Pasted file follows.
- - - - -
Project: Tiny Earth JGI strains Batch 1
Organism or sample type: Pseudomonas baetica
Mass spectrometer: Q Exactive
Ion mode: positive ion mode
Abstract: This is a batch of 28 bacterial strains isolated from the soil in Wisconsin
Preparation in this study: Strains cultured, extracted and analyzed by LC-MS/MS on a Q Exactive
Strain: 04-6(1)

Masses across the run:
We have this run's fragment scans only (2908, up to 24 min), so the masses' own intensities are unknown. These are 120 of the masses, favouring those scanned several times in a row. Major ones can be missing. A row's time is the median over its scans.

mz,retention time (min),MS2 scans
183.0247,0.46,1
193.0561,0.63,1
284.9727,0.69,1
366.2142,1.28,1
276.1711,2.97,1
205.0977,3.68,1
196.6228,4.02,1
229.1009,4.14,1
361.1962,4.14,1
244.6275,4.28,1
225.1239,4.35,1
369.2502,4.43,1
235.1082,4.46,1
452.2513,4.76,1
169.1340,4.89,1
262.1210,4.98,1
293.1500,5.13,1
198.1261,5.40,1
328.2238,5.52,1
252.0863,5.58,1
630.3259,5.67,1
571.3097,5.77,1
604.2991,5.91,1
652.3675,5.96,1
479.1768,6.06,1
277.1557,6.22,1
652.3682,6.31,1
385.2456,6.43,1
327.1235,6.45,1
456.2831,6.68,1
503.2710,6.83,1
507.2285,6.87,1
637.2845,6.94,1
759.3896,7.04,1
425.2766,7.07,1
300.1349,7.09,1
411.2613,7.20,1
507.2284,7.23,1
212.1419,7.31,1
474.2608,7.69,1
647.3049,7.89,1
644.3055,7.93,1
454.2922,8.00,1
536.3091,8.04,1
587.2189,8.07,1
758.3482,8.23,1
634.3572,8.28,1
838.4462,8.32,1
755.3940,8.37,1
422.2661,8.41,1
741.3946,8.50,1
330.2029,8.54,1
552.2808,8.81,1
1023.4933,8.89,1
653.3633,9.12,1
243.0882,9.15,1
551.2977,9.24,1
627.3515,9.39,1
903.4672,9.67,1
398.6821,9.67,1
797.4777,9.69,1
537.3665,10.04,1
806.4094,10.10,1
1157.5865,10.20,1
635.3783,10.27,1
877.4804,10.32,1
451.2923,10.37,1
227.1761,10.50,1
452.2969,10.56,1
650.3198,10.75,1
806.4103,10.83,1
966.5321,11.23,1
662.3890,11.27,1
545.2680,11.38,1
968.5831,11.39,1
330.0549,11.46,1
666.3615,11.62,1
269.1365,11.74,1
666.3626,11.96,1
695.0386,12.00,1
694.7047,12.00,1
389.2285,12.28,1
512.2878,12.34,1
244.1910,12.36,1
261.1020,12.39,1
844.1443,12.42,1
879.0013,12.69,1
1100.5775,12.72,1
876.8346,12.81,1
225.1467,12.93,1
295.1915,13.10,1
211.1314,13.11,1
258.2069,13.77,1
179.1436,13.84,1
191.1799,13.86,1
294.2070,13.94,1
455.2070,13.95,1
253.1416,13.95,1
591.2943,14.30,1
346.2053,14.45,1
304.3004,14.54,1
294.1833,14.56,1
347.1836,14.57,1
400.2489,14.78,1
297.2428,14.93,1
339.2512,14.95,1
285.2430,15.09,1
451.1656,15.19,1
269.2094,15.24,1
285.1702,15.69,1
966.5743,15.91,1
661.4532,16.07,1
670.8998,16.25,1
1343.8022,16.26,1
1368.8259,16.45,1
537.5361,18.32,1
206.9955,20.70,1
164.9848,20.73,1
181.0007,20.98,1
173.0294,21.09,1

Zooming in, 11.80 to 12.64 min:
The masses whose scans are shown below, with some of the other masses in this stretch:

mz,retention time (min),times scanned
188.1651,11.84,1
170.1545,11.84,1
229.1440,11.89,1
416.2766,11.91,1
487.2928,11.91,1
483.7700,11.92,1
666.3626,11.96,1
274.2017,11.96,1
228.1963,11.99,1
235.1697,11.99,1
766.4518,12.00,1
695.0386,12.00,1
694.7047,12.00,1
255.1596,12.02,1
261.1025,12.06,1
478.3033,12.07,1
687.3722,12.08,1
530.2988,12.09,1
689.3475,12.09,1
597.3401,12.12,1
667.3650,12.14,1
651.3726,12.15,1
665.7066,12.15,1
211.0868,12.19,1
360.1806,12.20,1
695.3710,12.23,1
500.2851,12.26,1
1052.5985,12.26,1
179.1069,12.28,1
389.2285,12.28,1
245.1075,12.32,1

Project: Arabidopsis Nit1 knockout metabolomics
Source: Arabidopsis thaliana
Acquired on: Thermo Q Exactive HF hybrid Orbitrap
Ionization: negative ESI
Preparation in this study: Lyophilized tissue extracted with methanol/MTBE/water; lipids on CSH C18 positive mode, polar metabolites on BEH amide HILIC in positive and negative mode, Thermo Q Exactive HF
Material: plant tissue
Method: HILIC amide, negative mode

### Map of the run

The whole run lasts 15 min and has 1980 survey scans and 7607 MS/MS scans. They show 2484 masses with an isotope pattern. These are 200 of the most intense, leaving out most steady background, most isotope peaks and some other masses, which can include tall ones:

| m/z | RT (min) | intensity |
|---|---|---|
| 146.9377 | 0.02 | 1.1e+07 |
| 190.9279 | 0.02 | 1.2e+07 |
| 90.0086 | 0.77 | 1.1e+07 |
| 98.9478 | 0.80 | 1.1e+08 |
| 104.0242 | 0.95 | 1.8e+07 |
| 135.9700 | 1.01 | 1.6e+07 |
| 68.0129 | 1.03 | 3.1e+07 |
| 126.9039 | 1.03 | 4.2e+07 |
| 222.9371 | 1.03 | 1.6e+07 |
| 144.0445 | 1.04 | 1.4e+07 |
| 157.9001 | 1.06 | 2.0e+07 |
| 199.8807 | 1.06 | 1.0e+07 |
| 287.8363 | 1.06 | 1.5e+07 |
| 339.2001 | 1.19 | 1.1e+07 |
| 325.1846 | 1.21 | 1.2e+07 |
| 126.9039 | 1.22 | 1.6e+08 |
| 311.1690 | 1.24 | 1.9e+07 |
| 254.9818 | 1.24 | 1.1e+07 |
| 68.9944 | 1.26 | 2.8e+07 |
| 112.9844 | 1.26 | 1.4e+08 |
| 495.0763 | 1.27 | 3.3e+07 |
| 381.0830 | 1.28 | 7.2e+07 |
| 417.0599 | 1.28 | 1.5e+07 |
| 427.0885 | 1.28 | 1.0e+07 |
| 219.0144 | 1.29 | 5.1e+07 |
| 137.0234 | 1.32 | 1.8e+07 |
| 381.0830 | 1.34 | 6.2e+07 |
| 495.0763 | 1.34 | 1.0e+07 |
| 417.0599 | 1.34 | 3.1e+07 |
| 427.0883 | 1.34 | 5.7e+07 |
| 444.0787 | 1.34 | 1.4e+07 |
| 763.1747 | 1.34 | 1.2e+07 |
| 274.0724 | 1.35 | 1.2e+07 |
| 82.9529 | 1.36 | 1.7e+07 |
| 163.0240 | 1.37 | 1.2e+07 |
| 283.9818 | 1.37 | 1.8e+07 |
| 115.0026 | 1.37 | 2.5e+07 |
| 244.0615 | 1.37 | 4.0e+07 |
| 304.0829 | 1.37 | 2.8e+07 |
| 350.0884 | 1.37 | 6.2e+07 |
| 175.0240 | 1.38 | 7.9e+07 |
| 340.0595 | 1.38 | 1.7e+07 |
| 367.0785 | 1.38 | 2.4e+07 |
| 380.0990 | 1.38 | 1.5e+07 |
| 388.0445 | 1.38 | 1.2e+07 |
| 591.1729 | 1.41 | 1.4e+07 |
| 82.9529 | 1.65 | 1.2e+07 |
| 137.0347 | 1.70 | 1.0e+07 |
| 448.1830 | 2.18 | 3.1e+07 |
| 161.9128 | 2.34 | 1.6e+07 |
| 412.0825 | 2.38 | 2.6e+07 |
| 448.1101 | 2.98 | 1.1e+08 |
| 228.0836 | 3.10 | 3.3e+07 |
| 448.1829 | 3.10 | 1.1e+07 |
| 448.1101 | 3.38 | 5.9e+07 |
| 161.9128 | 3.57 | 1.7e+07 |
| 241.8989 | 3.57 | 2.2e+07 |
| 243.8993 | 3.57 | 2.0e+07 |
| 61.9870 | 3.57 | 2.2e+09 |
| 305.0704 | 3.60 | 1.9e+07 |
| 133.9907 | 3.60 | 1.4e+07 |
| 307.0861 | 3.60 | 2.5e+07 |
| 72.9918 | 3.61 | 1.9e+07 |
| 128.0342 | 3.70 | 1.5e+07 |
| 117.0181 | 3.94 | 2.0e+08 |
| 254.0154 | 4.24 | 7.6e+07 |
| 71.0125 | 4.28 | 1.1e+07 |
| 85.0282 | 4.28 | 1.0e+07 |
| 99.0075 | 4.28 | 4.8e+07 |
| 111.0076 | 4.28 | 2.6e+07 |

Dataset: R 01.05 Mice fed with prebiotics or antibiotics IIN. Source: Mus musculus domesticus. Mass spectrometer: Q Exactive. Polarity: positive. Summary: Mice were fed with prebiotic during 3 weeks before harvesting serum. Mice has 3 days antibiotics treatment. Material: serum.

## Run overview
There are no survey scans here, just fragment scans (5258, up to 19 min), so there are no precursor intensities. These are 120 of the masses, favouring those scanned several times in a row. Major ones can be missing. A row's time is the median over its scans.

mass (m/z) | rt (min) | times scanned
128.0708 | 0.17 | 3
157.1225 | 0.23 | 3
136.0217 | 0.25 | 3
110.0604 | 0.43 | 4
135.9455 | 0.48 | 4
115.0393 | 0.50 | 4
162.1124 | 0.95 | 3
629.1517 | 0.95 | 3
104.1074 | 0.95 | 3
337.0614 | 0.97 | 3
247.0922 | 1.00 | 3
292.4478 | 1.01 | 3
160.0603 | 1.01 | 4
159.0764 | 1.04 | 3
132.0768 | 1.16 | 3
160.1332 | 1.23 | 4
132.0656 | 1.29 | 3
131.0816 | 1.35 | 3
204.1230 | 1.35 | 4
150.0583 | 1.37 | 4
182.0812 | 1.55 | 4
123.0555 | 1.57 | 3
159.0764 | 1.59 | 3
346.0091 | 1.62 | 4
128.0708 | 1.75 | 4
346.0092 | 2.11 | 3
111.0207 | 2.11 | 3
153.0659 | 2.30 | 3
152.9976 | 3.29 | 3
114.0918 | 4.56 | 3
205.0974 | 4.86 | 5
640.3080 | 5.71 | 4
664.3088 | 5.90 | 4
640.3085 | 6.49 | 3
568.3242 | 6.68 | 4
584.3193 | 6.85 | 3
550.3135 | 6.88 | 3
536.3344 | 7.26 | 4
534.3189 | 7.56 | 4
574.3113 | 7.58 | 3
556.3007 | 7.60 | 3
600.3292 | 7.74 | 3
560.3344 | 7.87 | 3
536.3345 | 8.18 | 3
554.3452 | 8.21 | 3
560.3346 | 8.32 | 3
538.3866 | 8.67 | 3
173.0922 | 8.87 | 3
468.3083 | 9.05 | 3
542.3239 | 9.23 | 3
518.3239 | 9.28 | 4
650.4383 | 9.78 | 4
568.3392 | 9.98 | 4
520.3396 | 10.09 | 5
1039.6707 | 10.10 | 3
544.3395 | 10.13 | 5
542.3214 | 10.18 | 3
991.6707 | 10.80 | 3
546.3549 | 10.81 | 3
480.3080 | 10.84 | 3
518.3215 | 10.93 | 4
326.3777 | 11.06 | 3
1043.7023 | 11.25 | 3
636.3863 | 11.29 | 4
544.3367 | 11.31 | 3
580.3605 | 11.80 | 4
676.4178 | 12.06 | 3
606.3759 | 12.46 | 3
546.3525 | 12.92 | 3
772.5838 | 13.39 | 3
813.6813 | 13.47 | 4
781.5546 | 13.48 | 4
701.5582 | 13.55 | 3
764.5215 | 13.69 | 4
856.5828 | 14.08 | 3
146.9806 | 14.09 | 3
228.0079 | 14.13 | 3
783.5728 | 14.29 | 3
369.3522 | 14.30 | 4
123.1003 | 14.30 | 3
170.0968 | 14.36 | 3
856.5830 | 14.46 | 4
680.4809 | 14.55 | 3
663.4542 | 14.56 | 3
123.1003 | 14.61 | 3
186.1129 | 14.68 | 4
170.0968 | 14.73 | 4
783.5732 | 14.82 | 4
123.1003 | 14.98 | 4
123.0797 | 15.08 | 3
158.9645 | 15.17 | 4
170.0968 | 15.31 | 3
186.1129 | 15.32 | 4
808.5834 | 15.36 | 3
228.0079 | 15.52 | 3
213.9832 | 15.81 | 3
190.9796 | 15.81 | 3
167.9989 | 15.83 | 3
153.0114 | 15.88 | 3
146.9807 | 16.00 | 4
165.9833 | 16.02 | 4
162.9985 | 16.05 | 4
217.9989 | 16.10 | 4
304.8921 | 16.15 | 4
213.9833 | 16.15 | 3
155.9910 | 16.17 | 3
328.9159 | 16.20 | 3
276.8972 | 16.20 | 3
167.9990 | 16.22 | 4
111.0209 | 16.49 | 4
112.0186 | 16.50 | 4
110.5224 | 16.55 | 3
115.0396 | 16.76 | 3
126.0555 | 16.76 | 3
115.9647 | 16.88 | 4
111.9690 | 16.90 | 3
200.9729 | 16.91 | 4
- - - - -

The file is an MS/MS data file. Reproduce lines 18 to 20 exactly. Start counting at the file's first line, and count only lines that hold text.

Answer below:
229.1009,4.14,1
361.1962,4.14,1
244.6275,4.28,1